Hurricane Irma: Puerto Rico prepares as storm threatens Caribbean, East Coast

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Hurricane Irma continues to swirl in the Atlantic.

Puerto Rico is preparing for the onslaught of Hurricane Irma, which could pass through the area on Wednesday.

Hurricane Irma gained strength in the Atlantic, turning into a Category 3 storm.  Its winds were nearing 115 mph (185 km/h), the National Hurricane Center said.

Puerto Rican Gov. Ricardo Rosselló said the government agencies on the island were prepared to deal with any emergencies caused by the storm. Puerto Rico is likely to experience tropical storm winds and receive between four and eight inches of rain, according to the National Weather Service.

“We have established protocols for the safety of all,” Rosselló said at a news conference, while he also urged islanders to take precautions.

As the hurricane approaches, the Puerto Rican government has set up 456 shelters that can hold more than 62,000 people. They also spent $65 million dollars on food to distribute to those affected by Hurricane Irma.

Puerto Rico Electric Power Authority, the sole provider of electricity on the island, has inspected main transmission lines and is working on “the trimming of trees in critical areas.”

Other islands on the eastern end of the Caribbean Sea also made preparations Sunday for approaching Hurricane Irma, which could hit as soon as Tuesday.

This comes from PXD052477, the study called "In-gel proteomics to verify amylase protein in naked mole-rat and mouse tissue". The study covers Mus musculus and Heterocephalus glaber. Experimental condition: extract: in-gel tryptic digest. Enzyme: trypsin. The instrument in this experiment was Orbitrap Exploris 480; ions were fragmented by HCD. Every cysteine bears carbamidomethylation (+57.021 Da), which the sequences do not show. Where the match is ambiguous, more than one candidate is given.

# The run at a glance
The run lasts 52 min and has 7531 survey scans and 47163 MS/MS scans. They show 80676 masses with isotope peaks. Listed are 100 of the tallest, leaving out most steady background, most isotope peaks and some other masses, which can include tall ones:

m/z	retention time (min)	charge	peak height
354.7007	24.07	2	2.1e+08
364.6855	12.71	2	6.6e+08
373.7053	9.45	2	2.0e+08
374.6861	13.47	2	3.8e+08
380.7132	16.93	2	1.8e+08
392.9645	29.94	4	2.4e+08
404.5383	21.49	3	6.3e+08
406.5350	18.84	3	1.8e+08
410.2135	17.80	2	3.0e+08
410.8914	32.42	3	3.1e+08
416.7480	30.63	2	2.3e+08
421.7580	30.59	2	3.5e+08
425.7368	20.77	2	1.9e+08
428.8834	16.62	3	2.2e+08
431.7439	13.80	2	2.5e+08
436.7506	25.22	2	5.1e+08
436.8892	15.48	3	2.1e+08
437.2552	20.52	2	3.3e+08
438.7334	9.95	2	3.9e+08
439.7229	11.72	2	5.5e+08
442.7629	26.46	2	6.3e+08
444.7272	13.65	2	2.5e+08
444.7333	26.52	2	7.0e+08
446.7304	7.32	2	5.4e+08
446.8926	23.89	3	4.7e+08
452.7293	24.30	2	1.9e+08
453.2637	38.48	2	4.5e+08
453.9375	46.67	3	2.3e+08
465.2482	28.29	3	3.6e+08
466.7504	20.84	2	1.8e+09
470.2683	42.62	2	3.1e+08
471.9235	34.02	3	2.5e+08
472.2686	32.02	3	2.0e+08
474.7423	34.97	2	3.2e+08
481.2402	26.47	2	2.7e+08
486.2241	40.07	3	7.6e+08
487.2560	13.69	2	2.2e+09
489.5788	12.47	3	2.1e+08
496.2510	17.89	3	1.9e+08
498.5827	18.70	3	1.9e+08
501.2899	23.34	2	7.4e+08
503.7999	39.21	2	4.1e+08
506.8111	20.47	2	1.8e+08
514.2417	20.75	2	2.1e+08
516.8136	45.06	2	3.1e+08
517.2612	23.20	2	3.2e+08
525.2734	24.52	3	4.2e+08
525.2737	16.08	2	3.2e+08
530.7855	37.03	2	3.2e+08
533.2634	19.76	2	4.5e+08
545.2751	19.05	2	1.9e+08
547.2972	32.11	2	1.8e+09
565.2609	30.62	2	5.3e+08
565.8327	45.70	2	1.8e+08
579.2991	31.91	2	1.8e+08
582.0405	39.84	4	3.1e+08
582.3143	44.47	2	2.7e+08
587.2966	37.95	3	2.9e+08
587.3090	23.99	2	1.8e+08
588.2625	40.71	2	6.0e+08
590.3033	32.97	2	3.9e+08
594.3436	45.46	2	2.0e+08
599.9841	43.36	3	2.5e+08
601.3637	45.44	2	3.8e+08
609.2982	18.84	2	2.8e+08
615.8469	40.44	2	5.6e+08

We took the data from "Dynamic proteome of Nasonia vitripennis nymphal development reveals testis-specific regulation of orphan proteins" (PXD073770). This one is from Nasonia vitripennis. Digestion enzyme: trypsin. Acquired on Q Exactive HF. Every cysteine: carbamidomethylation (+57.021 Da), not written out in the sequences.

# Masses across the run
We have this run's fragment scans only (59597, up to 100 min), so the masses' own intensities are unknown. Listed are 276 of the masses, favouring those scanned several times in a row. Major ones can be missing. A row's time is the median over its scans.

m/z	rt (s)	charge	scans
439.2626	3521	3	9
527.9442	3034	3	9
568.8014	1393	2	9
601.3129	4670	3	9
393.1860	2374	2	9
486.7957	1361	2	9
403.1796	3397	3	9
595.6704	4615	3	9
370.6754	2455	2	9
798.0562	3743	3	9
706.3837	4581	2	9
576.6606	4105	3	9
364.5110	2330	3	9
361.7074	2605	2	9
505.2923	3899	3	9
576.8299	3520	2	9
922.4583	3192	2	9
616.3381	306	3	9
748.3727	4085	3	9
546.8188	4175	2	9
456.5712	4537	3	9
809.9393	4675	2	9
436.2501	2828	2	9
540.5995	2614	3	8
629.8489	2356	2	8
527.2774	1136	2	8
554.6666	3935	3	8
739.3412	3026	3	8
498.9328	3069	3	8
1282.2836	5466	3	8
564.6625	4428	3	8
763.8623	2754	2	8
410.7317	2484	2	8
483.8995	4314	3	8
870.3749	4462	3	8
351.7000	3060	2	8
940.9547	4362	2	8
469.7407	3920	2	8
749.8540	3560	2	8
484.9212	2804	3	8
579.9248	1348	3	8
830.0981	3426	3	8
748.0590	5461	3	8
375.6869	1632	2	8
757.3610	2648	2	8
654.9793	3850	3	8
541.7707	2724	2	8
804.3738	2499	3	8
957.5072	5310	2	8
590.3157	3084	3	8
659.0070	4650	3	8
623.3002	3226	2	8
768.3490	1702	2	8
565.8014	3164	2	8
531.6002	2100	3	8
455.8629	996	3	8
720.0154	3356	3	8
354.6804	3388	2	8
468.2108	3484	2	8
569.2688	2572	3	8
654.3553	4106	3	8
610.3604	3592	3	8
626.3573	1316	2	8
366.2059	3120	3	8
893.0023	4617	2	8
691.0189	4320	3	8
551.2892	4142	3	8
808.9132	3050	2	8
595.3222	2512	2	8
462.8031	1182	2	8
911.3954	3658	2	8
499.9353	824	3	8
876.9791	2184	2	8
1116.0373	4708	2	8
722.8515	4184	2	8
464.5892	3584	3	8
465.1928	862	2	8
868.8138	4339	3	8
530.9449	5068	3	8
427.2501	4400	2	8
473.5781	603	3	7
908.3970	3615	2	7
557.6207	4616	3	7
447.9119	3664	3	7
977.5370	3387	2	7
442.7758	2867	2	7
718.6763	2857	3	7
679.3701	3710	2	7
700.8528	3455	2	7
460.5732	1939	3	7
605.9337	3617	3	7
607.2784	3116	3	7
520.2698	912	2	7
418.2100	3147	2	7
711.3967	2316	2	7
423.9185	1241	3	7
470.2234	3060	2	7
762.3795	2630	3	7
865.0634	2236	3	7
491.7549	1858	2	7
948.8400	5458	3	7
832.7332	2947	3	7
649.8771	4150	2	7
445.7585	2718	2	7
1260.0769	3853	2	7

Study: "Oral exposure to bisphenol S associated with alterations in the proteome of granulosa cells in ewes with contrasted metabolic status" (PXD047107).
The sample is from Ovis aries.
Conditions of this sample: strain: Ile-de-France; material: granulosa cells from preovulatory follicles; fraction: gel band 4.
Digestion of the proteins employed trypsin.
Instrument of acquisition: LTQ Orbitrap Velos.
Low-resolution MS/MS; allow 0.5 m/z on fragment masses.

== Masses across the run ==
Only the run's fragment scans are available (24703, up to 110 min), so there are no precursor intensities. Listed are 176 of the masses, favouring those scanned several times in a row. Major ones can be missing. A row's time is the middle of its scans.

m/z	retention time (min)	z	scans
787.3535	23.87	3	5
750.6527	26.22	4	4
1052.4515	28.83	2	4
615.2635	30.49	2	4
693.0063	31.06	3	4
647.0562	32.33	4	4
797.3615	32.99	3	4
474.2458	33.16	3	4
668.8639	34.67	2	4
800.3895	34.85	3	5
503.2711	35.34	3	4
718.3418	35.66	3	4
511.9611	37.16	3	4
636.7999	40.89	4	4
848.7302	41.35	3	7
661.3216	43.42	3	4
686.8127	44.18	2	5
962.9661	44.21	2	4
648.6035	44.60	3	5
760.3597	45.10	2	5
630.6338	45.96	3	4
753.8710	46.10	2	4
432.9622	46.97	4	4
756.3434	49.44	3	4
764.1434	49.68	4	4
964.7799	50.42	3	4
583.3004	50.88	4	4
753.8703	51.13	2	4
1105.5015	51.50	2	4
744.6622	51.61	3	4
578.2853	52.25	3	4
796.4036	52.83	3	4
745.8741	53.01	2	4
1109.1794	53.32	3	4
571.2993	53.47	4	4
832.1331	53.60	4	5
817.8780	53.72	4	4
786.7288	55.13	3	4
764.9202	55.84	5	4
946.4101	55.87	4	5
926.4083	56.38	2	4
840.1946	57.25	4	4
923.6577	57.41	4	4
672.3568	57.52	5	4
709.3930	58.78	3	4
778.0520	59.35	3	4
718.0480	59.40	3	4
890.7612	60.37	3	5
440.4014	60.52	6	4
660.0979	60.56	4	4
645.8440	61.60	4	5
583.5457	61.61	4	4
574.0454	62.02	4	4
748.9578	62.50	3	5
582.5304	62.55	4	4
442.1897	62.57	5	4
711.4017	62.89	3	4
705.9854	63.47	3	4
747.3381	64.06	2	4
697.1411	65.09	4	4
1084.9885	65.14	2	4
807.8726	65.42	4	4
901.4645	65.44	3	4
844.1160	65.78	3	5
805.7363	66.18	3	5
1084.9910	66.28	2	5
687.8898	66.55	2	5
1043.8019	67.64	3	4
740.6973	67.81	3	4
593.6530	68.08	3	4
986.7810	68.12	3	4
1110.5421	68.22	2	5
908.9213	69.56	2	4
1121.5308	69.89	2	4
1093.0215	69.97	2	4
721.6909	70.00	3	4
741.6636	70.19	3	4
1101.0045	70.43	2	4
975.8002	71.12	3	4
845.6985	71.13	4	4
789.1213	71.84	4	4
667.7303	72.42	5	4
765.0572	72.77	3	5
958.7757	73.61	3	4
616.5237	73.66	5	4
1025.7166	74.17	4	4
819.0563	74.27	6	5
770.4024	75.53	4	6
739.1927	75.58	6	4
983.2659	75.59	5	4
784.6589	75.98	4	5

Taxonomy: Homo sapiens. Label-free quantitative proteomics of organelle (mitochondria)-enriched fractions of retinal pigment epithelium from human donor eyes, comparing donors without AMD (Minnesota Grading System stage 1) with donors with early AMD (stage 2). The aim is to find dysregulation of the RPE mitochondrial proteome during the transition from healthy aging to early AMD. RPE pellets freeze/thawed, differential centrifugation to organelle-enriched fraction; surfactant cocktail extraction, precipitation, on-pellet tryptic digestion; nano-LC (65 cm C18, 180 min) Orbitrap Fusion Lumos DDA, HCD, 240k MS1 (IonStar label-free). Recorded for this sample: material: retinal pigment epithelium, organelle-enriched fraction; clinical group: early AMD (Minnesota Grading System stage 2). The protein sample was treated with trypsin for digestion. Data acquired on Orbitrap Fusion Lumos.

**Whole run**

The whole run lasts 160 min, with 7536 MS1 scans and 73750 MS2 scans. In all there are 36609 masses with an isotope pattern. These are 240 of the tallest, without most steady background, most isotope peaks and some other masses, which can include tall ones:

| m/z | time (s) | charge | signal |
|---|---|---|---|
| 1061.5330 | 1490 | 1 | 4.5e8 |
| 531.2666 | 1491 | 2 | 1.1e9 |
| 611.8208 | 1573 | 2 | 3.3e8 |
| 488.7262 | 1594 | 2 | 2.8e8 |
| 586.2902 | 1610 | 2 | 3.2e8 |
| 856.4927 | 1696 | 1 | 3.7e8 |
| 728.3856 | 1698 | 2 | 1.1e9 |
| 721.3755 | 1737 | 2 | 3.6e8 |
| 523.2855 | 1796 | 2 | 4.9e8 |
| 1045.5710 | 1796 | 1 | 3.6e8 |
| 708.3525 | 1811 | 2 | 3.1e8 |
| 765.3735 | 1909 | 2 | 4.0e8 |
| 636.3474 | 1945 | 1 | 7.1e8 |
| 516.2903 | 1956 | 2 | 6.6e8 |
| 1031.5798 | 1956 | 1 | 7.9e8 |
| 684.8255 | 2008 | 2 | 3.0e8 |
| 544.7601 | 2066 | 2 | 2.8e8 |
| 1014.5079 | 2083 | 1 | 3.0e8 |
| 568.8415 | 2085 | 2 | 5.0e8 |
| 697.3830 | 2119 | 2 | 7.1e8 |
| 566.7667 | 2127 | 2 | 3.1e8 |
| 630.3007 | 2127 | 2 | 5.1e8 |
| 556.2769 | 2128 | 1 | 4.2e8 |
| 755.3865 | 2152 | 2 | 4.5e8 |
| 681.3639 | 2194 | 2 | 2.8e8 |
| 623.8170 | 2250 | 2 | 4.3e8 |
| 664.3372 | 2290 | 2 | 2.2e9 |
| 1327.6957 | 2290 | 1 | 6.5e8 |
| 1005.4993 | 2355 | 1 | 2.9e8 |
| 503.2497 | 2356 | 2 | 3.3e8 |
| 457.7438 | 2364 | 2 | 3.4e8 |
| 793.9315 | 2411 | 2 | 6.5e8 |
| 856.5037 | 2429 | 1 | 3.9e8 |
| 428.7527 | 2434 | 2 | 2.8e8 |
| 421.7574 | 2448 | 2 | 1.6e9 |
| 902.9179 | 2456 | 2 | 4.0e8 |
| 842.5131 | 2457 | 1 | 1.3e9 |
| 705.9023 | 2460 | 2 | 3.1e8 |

Hurricane watches were posted for Antigua and Barbuda, Anguilla, Monserrat, St. Kitts and Nevis, St. Martin, Guadeloupe and the British Virgin Islands.

The U.S. National Hurricane Center said the center of the storm could near that region late Tuesday. It said islands farther north, including the U.S. Virgin Islands and Puerto Rico, should monitor the progress of the storm.

Antigua’s prime minister, Gaston Browne, urged people to take preventative measures in case the storm should hit, including cleaning drains and removing objects that could be sent airborne by high winds. Workers began pruning trees and shrubs to reduce chances for branches to tear down power and phone lines.

“The passage of a hurricane is not a matter to be taken lightly, but we must not panic,” Browne said in a statement.

The Antigua and Barbuda weather service said Irma was expected to bring heavy rains, rough surf and high winds to islands along the northern edge of the Antilles.

In the Dominican Republic, Public Works Minister Gonzalo Castillo said workers there were clear away road works and also clean out blockages of sewer drains. He said President Danilo Medina would lead a meeting with emergencies agencies on Monday to discuss storm preparations.